I know that most SlowMama readers are not looking to live the way the Gilbert family does, or the way the Harteau family lives — and that’s not exactly what my family is planning, either. But I’m always looking for resources to help us make our own dreams come true, and I love to support people who are trying to do the same. I know that some of you would love to quit your day jobs and live abroad, or become entrepreneurs, or take your families on round-the-world trips; the Paradise Pack has 20 products (including Christine’s course) that aim to do that. The pack is worth over $2,000 but is being offered right now for $197. It’s an amazing deal! (Christine’s course alone is usually over $250.)

By the way, there are two extra bonuses when you buy the pack: You get the entire bundle at one time and then have lifetime access so you can learn at your own pace. (I’m really glad to have this option with the “Blog Brilliantly” course.) Also, 10% from each sale goes to an organization called Pencils of Promise, which helps build schools for kids in developing countries.

I won’t go on any more, in case you’re not the least bit interested in this offer — and if that’s the case, come on back in a day or two and I’ll be back to normal posts. But if this is up your alley, be sure to purchase the Paradise Pack by the end of the week, as the deal only runs for 7 days. (The first 1,000 buyers get some kind of bonus.)

Paradise Pack square ad

Full disclosure: I’ll receive a small commission on any sale of The Paradise Pack made through this blog, so if you want to purchase it, I’d be grateful if you would use the links provided in this post or click on one of the images here.

Alright, promo over. I only promote products and services I believe in and think you might be interested in, too, so that’s the primary reason I wanted to share this one with you.

Happy Monday!

Image: Kids from a school built in Ghana by Pencils of Promise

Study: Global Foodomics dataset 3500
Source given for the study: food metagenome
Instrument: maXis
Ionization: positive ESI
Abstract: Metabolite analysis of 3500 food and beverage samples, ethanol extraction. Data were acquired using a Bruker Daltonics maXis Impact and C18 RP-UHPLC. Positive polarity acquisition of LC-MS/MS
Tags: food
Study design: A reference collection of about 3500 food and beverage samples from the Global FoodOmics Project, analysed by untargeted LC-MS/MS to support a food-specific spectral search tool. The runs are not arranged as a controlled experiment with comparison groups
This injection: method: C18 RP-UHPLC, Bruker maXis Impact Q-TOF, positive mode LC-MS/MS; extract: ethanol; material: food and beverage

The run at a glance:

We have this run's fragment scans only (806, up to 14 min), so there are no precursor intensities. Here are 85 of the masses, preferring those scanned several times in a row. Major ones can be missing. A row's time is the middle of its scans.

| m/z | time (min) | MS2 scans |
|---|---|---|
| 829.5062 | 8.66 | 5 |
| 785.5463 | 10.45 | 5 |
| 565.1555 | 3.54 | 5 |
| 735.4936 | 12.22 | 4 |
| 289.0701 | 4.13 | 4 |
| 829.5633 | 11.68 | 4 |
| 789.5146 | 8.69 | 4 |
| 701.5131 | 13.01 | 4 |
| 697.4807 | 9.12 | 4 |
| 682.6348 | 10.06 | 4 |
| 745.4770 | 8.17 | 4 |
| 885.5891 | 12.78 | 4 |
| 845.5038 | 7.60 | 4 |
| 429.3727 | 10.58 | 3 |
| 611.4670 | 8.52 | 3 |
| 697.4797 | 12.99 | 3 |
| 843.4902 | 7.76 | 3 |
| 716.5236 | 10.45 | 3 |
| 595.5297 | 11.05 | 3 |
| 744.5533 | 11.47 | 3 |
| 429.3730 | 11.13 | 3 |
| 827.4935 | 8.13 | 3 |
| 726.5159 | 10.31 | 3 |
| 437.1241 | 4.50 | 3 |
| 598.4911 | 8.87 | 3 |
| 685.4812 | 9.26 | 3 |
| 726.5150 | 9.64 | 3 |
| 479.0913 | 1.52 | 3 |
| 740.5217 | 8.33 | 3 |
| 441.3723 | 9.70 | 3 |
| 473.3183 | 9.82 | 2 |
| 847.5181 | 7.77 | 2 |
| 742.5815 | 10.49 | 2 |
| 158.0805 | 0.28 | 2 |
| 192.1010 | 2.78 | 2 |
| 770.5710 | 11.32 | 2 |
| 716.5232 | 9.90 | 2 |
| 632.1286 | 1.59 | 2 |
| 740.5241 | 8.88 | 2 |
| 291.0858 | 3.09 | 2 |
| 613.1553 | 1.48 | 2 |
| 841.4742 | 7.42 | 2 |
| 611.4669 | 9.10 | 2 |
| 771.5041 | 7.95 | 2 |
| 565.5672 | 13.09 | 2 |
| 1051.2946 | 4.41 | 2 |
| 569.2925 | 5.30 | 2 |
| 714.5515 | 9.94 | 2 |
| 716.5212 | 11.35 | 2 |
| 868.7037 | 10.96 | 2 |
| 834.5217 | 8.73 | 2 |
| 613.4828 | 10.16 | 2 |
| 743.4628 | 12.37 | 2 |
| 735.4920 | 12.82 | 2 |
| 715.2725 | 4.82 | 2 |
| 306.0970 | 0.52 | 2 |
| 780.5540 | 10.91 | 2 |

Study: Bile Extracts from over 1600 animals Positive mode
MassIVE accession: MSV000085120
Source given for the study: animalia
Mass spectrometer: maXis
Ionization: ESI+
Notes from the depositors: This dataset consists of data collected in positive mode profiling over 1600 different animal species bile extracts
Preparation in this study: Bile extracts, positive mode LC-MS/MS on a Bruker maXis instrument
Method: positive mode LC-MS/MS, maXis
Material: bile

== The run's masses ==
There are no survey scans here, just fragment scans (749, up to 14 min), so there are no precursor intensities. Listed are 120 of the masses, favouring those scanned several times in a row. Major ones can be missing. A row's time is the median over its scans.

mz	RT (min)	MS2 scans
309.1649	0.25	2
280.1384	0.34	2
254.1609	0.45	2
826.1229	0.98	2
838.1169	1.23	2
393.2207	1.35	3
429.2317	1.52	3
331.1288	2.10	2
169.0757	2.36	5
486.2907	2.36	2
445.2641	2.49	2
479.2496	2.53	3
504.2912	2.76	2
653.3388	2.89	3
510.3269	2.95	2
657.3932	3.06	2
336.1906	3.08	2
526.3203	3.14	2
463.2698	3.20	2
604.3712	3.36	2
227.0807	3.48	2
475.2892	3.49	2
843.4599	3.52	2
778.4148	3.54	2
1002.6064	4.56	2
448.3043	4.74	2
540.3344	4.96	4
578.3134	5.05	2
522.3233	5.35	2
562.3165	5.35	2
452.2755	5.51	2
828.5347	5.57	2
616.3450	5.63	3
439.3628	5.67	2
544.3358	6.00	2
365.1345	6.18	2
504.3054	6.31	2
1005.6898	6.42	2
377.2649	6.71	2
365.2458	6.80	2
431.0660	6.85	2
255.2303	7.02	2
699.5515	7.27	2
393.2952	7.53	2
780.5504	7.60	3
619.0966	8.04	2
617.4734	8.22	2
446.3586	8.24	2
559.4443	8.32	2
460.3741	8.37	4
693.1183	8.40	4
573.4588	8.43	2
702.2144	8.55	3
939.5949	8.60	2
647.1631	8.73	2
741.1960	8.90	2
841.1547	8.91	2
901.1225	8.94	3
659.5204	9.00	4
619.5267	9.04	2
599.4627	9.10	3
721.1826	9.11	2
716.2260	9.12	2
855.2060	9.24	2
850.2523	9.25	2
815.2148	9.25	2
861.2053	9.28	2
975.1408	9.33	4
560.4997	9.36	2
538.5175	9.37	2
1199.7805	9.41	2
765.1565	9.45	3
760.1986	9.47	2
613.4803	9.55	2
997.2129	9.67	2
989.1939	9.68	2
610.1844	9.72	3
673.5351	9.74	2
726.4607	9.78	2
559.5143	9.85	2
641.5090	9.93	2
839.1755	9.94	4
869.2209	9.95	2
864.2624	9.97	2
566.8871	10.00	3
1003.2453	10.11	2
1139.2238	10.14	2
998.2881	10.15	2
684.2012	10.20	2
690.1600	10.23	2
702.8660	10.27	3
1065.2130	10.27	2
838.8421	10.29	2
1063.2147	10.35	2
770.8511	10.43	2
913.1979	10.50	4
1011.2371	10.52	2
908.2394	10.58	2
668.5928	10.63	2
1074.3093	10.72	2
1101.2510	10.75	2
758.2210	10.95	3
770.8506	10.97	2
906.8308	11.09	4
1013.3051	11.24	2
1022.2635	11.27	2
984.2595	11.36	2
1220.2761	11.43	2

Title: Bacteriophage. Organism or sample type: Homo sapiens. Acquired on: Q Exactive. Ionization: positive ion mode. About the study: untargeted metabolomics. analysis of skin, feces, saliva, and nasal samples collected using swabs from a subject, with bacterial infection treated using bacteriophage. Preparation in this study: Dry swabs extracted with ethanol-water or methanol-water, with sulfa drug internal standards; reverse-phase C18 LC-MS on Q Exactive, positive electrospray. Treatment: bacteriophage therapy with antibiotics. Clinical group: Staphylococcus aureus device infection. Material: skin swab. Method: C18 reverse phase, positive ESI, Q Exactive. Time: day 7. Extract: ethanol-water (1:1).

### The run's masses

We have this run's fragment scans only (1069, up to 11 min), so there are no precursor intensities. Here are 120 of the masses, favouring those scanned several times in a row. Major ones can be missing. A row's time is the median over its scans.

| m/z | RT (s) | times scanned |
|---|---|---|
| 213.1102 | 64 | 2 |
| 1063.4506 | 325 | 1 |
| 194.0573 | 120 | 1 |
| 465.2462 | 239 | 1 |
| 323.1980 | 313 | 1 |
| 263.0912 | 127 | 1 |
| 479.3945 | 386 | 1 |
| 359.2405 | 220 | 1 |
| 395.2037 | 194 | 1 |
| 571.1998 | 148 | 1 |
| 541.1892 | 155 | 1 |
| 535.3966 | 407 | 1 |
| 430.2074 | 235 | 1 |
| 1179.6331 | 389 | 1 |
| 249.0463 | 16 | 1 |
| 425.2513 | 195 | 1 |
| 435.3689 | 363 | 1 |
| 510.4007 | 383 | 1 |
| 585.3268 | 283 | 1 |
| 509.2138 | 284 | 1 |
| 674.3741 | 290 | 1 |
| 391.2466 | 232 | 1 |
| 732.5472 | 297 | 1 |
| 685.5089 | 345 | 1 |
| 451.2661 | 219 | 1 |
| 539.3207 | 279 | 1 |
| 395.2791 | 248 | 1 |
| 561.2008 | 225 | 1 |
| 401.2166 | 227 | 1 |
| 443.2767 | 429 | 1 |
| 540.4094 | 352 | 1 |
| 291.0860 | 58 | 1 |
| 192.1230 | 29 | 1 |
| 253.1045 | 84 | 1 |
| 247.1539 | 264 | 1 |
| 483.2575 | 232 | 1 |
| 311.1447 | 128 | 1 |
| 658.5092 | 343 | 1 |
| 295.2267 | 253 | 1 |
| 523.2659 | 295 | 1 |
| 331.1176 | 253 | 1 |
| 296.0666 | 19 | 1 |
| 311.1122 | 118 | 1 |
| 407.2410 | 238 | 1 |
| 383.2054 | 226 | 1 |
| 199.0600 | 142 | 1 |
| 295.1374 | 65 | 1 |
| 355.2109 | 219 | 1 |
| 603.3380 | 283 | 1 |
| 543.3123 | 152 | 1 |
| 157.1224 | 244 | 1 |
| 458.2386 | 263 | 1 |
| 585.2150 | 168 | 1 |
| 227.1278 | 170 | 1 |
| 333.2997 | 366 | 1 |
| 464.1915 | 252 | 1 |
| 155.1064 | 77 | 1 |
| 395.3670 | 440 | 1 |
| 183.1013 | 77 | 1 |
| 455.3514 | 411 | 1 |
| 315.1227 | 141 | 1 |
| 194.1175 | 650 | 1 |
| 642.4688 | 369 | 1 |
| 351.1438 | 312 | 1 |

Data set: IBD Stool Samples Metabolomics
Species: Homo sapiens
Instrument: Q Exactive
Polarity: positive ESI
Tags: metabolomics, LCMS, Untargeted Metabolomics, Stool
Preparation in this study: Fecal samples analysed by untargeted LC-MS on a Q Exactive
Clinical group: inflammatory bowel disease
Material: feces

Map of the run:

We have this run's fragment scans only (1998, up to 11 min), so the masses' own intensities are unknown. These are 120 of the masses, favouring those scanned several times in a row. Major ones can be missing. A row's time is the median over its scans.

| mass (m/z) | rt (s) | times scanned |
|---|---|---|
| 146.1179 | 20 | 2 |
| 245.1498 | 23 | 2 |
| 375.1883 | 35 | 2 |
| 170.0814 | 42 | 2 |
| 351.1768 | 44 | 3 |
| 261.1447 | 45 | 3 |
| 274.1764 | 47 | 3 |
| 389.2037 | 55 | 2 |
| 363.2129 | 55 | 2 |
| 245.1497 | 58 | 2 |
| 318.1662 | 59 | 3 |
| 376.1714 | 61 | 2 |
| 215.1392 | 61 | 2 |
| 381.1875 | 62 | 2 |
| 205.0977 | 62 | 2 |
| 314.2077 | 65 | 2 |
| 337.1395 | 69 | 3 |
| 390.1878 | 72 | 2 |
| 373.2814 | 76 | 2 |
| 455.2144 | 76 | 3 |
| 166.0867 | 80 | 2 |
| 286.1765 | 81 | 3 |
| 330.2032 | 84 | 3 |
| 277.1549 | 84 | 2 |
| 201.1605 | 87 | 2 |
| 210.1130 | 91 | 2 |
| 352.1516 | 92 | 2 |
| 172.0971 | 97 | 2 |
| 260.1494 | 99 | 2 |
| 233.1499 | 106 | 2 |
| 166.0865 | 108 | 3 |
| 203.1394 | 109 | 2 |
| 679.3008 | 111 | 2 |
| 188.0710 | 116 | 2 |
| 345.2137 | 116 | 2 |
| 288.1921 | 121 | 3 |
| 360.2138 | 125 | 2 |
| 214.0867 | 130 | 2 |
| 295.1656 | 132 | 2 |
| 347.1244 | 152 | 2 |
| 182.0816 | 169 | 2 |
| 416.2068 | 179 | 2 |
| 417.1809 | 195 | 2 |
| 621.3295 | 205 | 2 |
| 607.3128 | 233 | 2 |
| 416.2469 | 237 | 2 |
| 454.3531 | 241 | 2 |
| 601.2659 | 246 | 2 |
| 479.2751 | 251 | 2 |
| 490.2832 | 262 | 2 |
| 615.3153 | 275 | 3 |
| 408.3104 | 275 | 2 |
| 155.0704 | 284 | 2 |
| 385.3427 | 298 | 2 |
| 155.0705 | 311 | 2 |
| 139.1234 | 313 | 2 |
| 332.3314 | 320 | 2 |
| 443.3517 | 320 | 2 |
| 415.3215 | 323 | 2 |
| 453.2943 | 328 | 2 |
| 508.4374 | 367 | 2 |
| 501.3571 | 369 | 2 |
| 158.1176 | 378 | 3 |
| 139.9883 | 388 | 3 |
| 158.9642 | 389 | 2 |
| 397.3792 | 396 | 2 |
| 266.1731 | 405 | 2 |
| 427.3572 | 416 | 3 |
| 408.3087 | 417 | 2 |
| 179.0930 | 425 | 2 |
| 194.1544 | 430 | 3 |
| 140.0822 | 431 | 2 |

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Woman with Handbag Like most people, I like to look my best, though some days you’d never know it. Over the years, I’ve noticed that there are certain things that make a big difference. Here are my top five tips for looking your most beautiful:

1. Good posture.

This is number one in my book. You can almost make anyone forget you’re wearing a stained t-shirt and old yoga pants if you have good posture. It automatically ups your beauty quotient, communicates confidence and self-possession, and makes clothes look better on your frame.

2. Heels you can walk in.

I can’t count the number of times I’ve seen an attractive, well-dressed woman walking down the street in beautiful shoes — shoes that she can’t walk in. Very few women can pull off really high heels. Walking awkwardly or half-way tripping in your shoes is not attractive. I think we all look lovelier when we’re able to walk effortlessly.

3. A flattering haircut.

I’m still looking for a hair stylist in Baltimore who can do something wonderful with my board-straight hair, and not having much luck. Hair is one of the first things we notice about people and a flattering haircut that compliments your face — and works with your lifestyle — goes a long way.

4. Good health.

Healthiness is attractive. When you eat well and exercise, your skin looks more vibrant, your hair looks more luxurious, you move better in your body, you have more confidence and energy. A healthy person has a vitality that translates into natural attractiveness.

5. Personal style and grace.

I think as we age, personal style matters even more when it comes to looking and feeling good. And there is grace involved in accepting whatever phase of life you’re in, as well as your individuality. Developing personal style is about being yourself, creativity, dignity, freshness, class, and ease — which all adds to our true beauty.

These are the things that strike me when I’m out and about, and what I aspire to myself. What would you add to the list?

Image: Viktor Hanacek at picjumbo







Feels Like Summer

May 26, 2015